This story originally appeared in the Saturday, Oct. 20 issue of the Ball State Daily News.
After 22 years of head coaching in the same sport, Bob Thomas and Laura Seibold-Caudill might be mistaken for brother and sister. And with good reason. With similar success and backgrounds besides, obviously, laboring for equal amounts at Ball State, one might wonder if they share coaching strategies.
Thomas, the men's swimming and diving coach, practically grew up around water and came from a very talented swimming family. However, it wasn't until college that he decided to become a swimming coach.
"I was a typical college student who didn't know what I was going to do the rest of my life until my junior year," says Thomas, a graduate of Eastern Illinois. "I was coaching in the summer. I had confidence in myself and felt that I could do it for a while. I was teaching at about the same time, too, and the two go hand in hand. I've always believed that if you're coaching, you're teaching too."
Seibold-Caudill, the women's swimming and diving coach, has been around water her entire life, too.+â-è The 1990 Mid-American Conference Coach of the Year grew up with a love of sports and continued in it.
"I enjoyed being around (athletics)," Seibold-Caudill, a Michigan State graduate said. "I can honestly say I never ever burned out. If you enjoy doing it and being around it, then stick with it and keep doing it."
Both Seibold-Caudill and Thomas -- a three time MAC Coach of the Year himself -- have had outstanding swimming careers and have translated that success in their coaching tenures.+â-è They not only demand success in the pool, but in the classroom as well, evidenced by the countless academic awards their teams have garnered including numerous individual honors from the College Swimming Coaches of America.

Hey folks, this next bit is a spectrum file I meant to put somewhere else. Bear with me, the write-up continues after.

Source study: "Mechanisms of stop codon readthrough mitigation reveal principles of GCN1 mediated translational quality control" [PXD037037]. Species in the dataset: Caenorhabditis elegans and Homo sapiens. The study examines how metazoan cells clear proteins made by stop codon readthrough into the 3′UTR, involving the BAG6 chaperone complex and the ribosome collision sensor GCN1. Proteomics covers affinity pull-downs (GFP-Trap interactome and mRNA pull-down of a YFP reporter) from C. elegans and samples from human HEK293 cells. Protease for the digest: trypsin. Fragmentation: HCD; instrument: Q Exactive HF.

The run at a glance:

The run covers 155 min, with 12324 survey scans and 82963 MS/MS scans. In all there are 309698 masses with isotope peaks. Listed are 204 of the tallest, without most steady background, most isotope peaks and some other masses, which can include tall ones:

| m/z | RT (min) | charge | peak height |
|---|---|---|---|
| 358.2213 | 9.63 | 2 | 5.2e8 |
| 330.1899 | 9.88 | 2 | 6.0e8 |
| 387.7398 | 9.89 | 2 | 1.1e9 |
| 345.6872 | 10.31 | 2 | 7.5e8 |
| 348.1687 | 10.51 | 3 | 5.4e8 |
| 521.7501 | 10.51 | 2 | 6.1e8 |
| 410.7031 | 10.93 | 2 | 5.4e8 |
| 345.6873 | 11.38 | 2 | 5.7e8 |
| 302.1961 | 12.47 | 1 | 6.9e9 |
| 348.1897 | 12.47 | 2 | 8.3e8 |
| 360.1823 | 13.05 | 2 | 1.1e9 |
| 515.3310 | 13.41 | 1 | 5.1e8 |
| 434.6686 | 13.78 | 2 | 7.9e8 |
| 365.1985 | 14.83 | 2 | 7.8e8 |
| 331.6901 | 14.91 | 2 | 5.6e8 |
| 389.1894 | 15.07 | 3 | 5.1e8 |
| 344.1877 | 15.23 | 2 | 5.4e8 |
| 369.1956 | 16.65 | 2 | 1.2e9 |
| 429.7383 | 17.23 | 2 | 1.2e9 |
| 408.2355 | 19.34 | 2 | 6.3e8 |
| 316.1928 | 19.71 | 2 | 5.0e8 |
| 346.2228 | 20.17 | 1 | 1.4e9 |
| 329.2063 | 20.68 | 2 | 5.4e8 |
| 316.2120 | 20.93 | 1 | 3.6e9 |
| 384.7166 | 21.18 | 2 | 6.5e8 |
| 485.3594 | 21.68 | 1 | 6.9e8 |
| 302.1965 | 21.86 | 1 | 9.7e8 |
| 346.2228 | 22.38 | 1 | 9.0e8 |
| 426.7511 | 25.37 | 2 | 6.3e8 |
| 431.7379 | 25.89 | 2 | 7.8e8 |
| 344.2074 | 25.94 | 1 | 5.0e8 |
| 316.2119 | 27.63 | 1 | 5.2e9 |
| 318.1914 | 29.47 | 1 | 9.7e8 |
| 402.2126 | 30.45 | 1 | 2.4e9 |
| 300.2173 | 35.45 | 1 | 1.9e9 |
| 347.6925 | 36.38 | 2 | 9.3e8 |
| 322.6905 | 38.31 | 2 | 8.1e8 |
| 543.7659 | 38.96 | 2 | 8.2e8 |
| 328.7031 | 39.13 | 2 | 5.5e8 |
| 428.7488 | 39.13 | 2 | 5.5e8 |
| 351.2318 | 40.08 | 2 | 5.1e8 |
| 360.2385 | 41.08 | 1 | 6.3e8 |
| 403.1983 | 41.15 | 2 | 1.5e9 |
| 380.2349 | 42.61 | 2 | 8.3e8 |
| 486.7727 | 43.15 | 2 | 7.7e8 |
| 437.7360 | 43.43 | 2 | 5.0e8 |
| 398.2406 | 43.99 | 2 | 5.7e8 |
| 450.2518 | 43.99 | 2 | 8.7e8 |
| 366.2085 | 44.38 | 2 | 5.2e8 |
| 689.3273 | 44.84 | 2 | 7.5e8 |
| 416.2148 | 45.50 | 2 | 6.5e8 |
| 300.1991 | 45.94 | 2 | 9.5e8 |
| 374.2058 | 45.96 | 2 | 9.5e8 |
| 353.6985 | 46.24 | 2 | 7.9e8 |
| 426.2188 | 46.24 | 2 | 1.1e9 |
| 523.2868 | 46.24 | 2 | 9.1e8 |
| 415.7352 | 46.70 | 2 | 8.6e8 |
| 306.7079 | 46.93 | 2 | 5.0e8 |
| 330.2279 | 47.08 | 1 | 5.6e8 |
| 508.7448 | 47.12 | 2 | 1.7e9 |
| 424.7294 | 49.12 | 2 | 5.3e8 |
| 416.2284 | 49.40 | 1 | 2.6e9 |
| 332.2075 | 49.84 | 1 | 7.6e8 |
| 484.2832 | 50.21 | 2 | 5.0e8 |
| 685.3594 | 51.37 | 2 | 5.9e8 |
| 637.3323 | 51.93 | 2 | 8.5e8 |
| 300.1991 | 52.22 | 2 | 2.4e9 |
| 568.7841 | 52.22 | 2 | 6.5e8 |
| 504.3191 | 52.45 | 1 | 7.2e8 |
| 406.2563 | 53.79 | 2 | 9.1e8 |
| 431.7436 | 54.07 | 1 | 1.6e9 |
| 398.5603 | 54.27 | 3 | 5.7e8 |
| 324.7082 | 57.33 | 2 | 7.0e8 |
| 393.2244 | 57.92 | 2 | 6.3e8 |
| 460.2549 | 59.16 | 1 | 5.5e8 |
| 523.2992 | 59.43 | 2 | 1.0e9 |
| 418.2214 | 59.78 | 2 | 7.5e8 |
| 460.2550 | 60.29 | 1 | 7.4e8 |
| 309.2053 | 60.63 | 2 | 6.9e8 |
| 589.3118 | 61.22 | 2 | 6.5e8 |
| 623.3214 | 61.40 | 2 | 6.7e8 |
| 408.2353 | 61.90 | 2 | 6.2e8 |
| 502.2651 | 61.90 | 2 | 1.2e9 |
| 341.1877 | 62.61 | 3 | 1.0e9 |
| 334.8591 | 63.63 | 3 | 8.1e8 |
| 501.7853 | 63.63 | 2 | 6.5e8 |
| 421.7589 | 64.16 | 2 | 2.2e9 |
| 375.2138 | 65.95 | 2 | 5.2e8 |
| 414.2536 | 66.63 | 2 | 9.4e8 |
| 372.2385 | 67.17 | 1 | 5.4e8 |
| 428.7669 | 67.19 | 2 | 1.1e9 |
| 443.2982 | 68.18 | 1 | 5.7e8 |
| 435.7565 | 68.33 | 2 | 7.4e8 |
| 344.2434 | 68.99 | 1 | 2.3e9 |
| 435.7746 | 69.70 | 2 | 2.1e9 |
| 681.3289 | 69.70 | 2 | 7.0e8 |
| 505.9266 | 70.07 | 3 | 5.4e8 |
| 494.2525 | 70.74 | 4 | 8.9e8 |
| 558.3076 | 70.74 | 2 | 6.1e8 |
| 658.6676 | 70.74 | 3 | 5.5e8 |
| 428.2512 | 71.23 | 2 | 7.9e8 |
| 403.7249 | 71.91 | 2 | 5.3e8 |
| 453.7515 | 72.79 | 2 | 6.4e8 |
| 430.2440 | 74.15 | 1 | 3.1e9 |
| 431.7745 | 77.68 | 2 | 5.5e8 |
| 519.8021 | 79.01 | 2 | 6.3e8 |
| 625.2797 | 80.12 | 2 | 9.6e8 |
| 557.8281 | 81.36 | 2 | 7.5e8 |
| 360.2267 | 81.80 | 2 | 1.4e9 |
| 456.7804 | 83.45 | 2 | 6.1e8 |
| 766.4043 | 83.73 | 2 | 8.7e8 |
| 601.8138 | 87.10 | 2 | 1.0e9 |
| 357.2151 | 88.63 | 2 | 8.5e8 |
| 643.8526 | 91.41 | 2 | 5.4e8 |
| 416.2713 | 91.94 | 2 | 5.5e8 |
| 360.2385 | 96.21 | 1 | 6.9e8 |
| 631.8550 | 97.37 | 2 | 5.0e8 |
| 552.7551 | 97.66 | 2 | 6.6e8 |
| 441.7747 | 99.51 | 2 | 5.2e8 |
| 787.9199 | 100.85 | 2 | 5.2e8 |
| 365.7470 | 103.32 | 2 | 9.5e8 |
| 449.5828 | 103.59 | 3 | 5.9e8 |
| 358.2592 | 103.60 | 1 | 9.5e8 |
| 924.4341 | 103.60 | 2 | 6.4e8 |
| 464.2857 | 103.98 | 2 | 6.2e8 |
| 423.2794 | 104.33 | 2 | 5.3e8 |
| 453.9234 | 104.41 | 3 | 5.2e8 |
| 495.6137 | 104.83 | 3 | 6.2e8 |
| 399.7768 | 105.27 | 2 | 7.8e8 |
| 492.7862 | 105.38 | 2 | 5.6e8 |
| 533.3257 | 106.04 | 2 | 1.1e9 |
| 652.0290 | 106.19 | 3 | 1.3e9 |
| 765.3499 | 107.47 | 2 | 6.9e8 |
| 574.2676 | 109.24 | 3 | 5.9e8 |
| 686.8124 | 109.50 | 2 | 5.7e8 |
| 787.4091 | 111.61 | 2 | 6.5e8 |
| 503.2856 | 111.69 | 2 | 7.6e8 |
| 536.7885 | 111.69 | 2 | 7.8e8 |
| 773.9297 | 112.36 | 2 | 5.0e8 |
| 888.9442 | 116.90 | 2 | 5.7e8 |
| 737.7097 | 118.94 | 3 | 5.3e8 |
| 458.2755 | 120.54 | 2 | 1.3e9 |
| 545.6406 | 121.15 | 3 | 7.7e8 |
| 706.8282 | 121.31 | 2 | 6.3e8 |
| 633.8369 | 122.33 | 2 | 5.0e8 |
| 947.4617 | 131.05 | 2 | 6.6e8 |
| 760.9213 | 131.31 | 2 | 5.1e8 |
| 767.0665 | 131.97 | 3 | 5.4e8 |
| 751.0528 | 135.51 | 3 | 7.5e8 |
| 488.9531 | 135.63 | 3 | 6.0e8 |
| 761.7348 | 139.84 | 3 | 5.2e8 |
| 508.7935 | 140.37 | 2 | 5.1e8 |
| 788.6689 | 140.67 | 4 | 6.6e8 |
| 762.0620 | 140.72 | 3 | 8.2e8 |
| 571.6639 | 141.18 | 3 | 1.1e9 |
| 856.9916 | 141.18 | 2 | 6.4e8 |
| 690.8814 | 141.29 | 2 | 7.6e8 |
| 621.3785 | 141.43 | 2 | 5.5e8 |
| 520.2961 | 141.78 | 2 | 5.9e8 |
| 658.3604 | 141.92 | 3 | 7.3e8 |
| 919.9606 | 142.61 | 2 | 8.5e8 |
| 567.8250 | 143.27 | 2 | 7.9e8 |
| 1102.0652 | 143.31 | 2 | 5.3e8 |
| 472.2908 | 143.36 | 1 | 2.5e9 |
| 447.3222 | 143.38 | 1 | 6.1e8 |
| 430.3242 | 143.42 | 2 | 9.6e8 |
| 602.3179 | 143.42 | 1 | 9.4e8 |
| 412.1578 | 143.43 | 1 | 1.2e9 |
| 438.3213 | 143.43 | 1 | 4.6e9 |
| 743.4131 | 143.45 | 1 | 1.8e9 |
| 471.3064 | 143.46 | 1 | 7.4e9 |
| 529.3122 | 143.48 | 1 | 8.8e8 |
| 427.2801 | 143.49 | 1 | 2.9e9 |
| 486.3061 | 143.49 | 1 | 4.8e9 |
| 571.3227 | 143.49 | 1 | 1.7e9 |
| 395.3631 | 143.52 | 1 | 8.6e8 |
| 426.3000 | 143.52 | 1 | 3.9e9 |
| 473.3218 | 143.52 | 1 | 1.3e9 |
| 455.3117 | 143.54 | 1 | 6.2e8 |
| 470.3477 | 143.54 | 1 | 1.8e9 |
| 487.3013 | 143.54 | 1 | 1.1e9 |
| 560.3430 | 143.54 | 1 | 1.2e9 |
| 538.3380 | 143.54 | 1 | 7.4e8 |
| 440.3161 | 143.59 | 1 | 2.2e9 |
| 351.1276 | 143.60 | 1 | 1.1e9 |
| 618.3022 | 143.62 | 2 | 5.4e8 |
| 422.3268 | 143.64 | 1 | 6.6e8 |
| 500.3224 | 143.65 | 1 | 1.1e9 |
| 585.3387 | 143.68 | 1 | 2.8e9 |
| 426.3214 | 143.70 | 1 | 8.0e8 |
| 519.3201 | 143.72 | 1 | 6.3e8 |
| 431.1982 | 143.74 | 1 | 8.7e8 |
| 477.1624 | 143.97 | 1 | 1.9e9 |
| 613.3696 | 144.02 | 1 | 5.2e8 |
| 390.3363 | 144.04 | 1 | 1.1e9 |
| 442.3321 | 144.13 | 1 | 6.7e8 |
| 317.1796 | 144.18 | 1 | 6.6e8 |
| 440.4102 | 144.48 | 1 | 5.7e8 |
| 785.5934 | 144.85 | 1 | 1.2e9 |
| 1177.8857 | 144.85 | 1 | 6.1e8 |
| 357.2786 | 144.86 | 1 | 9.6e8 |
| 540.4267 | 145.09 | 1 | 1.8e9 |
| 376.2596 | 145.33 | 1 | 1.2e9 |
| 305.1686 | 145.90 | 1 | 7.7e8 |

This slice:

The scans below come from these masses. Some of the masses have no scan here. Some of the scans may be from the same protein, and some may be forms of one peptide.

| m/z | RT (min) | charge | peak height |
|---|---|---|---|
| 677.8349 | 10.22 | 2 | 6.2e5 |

The two coaches respect one another as colleagues. Coming into their positions in identical circumstances, their paths have crossed continuously with no regrets or ill will. They feel pretty highly about one another.
"We started together and have seen changes throughout the university and the athletic program," explains Thomas. "We work together in swimming camps.+â-è We've gotten along very well these years. At times, I feel as much a part of their program, although I have no responsibility to them."
"He's a great guy," says Seibold-Caudill of Thomas. "I've really enjoyed working alongside him.+â-è I have a lot of respect for his ethics and his coaching.+â-è I'm proud to work on the same deck with him."+â-è
It's easy to take their word for it, but the fact that their teams share the same facility and travel together without argument or disagreement is evidence of a contagious partnership, which shows in the bonding of the men's and women's teams.
"We have a great working relationship over 22 years," explains Seibold-Caudill.+â-èThe two teams work together as a result.+â-è Lots of best-friend relationships have come from this, and obviously, boyfriend and girlfriend relationships too."
Similarities also hold true for the coaching tandem in goals neither has yet to accomplish.
"I want to win conference.+â-è It has eluded me for 22 years," laughs Thomas.+â-è "We came close in 1993.+â-è We came close with second place.+â-è That is a carrot dangling for me.+â-è Another goal is to have a swimmer qualify for NCAA.+â-è I've had a diver and now I want a swimmer."
Although Seibold-Caudill, described by some of the freshman members of the swimming as a "jokester" and "a very supportive coach," agrees with these accomplishments, she also explains that goals are not always recognized with plaques and certificates.
"Success is not always measured in wins and losses, but also in athletes when they leave," she said. "The program here is dedicated to making them successful in the classroom, in their careers, in their families and in life general."
Because of that success, she says she can see herself retiring.
Thomas, on the other hand, wishes to keep coaching.
"This is what I do, who I am," she said. "I'm a coach. I would like to remain here as long as Ball State is willing to keep me as coach. The program is successful and I'm not done. There are a lot of things to do.+â-è Things could fall into place and who knows what we're capable of."
While both feel differently about their futures, it can be said that they both have the same drive behind keeping them coaching: the team members.
Said Seibold-Caudill, "It makes the job more satisfying when they have the same drive and desire as I have. I get satisfaction in seeing the improvement in some athletes go from mediocre to wonderful athletes. It makes coaching all worth it."